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Extinctions could cut plant productivity in half

by Eve Savory, CBCNews.ca

In a study that has startled even its authors, scientists have concluded that the extinction of plant species can reduce an ecosystem’s ability to support life by up to fifty percent.

It’s called "productivity" and what a plant produces is essential to life on earth: oxygen. That’s not all. Plants produce food in crops, fibre in trees, clean water, and biofuels. And they suck the greenhouse gas carbon dioxide out of the atmosphere.

"Nature does things that support humanity that allow us to exist", says Bradley Cardinale, the lead author. "The erosion of all those services is going to come back to bite us."

In the study, published this week in the Proceedings of the National Academy of Sciences, the international group of researchers looked at 44 studies that had simulated species extinction in grasslands, estuaries and the tundra. What they found was that even if the dominant species survived, the ecosystem as a whole did its’ job less efficiently.
Michel Loreau of McGill University said "diverse communities are more productive because plants are ‘complementary’ in how they use biological resources. In other words, different plant species play unique roles." The scientists say it’s like soccer. To succeed, the star needs her supporting players. Translate that into an ecosystem, and it means the plant species that survive produce less biomass, or plant matter.

"We’re talking about looking out into a forest or a grassland or any sort of natural habitat and there being fifty percent less plant matter - you know, half. Half of all the plant life." says Cardinale, a biologist at the University of California at San Diego.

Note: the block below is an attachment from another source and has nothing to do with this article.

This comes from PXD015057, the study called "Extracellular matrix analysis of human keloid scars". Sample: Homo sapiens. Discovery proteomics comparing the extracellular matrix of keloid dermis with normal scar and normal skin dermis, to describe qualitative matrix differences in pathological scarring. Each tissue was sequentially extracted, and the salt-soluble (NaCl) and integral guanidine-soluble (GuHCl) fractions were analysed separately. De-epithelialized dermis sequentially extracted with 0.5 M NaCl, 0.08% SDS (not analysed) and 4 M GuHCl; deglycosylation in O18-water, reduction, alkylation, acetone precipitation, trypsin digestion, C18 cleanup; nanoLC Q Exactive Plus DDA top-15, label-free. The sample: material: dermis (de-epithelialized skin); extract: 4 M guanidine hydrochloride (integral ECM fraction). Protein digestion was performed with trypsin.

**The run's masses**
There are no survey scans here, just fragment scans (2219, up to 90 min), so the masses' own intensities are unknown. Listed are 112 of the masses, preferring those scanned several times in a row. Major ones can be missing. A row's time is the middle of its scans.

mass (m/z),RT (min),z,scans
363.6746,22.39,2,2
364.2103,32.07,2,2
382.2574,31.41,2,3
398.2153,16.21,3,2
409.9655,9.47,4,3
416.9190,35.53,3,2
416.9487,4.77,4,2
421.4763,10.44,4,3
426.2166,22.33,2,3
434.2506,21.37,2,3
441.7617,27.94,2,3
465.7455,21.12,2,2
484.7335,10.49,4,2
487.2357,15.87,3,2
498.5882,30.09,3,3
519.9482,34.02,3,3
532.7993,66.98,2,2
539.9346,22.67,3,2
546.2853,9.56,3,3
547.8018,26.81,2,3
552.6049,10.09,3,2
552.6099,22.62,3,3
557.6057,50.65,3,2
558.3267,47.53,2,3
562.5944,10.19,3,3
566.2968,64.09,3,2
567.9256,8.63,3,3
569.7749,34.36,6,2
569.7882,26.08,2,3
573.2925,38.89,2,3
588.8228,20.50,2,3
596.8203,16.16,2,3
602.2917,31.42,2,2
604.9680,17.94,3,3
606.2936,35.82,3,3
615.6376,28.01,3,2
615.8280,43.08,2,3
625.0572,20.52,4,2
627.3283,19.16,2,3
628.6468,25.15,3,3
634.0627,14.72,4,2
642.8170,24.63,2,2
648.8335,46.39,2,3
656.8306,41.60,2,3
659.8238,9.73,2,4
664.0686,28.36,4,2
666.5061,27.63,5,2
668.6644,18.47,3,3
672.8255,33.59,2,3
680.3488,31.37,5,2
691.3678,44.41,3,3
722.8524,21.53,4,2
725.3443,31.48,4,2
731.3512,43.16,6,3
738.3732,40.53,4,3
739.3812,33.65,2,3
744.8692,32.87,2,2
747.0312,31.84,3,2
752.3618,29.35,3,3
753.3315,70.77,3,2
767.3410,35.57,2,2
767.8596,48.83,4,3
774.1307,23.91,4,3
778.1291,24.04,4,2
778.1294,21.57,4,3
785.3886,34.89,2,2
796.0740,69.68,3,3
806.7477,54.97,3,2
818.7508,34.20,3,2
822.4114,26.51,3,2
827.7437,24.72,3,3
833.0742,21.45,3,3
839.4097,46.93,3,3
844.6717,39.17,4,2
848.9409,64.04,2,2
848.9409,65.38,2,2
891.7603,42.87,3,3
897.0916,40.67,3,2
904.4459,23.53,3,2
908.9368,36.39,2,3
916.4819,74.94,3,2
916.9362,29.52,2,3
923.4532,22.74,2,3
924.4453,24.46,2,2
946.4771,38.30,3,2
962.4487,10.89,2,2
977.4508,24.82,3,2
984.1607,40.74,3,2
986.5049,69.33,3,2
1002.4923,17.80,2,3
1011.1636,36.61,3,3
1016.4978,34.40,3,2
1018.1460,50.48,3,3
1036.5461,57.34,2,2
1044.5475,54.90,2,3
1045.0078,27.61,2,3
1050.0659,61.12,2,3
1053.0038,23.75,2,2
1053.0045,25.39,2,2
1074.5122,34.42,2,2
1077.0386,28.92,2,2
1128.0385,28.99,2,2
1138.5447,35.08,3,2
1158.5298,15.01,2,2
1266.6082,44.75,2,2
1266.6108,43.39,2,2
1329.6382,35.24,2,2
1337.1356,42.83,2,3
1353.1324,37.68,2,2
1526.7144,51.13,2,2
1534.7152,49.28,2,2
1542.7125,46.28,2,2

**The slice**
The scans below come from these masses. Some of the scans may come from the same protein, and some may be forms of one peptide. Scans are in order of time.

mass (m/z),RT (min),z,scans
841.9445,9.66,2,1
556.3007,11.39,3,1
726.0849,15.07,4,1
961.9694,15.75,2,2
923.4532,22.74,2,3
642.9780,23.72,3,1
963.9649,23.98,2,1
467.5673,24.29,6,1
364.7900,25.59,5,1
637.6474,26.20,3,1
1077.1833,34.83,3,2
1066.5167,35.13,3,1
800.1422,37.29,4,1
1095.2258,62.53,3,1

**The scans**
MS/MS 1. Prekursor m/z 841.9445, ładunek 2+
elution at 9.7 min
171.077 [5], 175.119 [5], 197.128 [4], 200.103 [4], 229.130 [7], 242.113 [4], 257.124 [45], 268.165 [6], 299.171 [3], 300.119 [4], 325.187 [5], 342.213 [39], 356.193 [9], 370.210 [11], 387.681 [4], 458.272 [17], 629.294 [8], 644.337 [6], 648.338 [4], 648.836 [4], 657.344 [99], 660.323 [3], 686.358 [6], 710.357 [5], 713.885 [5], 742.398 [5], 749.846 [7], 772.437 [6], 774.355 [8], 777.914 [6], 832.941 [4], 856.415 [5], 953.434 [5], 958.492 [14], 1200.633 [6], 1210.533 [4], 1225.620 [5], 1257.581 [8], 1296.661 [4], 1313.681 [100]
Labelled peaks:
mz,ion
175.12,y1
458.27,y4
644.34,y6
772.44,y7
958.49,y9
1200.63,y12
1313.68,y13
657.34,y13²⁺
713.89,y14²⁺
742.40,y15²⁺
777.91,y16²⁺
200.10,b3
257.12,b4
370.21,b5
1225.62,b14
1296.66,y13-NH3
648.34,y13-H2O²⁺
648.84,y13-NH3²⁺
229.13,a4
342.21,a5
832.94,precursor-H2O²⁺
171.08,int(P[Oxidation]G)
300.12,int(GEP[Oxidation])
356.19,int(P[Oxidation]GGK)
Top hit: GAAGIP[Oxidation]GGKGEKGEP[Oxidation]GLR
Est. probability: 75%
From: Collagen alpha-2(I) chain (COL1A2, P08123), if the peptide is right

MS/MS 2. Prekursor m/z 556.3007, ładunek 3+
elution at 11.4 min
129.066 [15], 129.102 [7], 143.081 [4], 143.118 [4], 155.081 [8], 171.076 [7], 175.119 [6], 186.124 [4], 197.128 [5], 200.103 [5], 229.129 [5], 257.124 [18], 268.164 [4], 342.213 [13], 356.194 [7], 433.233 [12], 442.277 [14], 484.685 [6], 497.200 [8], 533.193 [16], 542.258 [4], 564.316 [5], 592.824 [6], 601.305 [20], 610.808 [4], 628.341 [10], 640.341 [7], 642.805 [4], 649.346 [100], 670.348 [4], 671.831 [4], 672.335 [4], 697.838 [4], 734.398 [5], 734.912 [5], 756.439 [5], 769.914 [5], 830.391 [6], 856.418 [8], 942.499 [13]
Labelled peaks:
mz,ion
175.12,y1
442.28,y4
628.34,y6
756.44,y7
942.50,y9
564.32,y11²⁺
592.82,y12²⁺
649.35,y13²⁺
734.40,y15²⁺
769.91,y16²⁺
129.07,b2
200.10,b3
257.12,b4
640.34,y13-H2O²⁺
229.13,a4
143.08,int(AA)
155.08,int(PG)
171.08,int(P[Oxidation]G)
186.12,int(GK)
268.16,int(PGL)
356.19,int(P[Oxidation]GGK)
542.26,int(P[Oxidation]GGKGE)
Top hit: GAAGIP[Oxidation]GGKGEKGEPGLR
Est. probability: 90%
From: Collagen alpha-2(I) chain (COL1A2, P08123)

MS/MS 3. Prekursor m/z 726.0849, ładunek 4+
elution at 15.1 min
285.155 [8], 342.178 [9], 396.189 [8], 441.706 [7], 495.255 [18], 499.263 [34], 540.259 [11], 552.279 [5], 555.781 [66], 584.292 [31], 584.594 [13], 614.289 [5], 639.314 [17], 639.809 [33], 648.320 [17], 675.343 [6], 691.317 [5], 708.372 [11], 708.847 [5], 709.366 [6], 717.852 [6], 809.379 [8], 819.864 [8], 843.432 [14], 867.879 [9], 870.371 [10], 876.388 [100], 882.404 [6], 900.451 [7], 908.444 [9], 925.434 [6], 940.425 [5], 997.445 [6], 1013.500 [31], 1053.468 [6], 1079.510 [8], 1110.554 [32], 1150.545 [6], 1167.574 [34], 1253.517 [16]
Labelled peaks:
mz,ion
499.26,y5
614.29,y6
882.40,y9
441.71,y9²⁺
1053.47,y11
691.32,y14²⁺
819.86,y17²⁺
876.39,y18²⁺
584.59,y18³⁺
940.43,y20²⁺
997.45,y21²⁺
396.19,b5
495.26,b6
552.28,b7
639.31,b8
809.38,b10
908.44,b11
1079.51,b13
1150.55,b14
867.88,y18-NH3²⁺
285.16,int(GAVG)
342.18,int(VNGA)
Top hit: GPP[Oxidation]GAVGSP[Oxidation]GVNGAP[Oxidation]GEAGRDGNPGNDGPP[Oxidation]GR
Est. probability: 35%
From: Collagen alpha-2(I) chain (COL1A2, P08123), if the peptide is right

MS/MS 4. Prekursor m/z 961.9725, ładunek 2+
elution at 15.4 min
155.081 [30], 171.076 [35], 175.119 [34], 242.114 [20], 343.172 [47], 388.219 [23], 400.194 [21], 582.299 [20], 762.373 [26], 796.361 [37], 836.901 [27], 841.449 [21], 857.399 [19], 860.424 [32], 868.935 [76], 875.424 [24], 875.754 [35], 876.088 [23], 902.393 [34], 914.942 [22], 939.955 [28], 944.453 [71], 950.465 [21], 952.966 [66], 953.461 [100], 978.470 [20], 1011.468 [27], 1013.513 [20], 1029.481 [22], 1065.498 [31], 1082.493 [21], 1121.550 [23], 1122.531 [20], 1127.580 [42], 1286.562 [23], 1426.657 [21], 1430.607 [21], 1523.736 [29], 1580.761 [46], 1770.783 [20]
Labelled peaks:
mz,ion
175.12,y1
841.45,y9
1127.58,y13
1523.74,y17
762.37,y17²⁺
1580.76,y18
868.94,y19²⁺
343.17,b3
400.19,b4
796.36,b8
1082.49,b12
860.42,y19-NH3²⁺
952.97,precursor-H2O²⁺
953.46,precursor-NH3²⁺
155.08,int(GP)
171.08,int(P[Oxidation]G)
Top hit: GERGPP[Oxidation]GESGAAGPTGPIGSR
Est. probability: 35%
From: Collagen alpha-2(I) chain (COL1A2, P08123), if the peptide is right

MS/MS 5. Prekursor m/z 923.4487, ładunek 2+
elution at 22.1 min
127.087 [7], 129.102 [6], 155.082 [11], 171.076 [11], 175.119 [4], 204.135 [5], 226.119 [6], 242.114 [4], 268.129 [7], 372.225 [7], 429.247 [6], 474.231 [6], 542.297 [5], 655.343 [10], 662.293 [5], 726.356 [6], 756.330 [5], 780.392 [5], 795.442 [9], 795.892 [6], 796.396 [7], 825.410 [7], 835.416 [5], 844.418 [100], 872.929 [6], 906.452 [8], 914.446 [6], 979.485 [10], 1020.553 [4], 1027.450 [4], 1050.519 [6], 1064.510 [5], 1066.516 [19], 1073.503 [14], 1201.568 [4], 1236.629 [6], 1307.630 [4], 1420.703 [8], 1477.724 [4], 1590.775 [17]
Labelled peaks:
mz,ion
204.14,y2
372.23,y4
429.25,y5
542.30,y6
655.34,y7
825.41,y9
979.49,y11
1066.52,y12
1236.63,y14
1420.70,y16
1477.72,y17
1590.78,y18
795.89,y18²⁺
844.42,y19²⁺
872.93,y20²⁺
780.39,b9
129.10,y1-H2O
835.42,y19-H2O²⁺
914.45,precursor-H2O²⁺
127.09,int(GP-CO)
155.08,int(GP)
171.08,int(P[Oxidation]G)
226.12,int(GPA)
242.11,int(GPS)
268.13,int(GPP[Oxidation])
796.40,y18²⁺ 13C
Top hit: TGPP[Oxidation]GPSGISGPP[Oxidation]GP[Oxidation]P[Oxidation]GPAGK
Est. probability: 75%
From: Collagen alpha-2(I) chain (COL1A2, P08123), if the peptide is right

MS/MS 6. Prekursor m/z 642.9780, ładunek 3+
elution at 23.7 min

The unhappy equation: Fewer distinct species = Less biomass = Less oxygen, fibre, and food. And less carbon dioxide being scoured from the atmosphere.

The rate of extinction is so fast, researchers estimate half of all species will be gone by the end of this century. But until now many scientists, including Cardinale, have argued that as long as the dominant species – the great fish, the Douglas fir – can be managed, the ecosystems would thrive and be productive. Oxygen would not decline, and there would be no increase in carbon dioxide in the atmosphere.

No longer. What’s more, the group is convinced a fifty percent loss of productivity is not a threshold. "It’s going to prove much, much greater than that when we let these studies run out their full course", says Cardinale. While a few years is fine to understand a grassland, it could take a century to see the full impact of species loss in a forest.

He believes the findings represent a general rule: that as the supporting species in any ecosystem from ocean to forest decline, so will the productivity of the planet. "This can’t be ignored", he says. "We are in a period of catastrophic change. Whether or not that matters for humanity, I think is still a question. Our study is suggesting that maybe it does."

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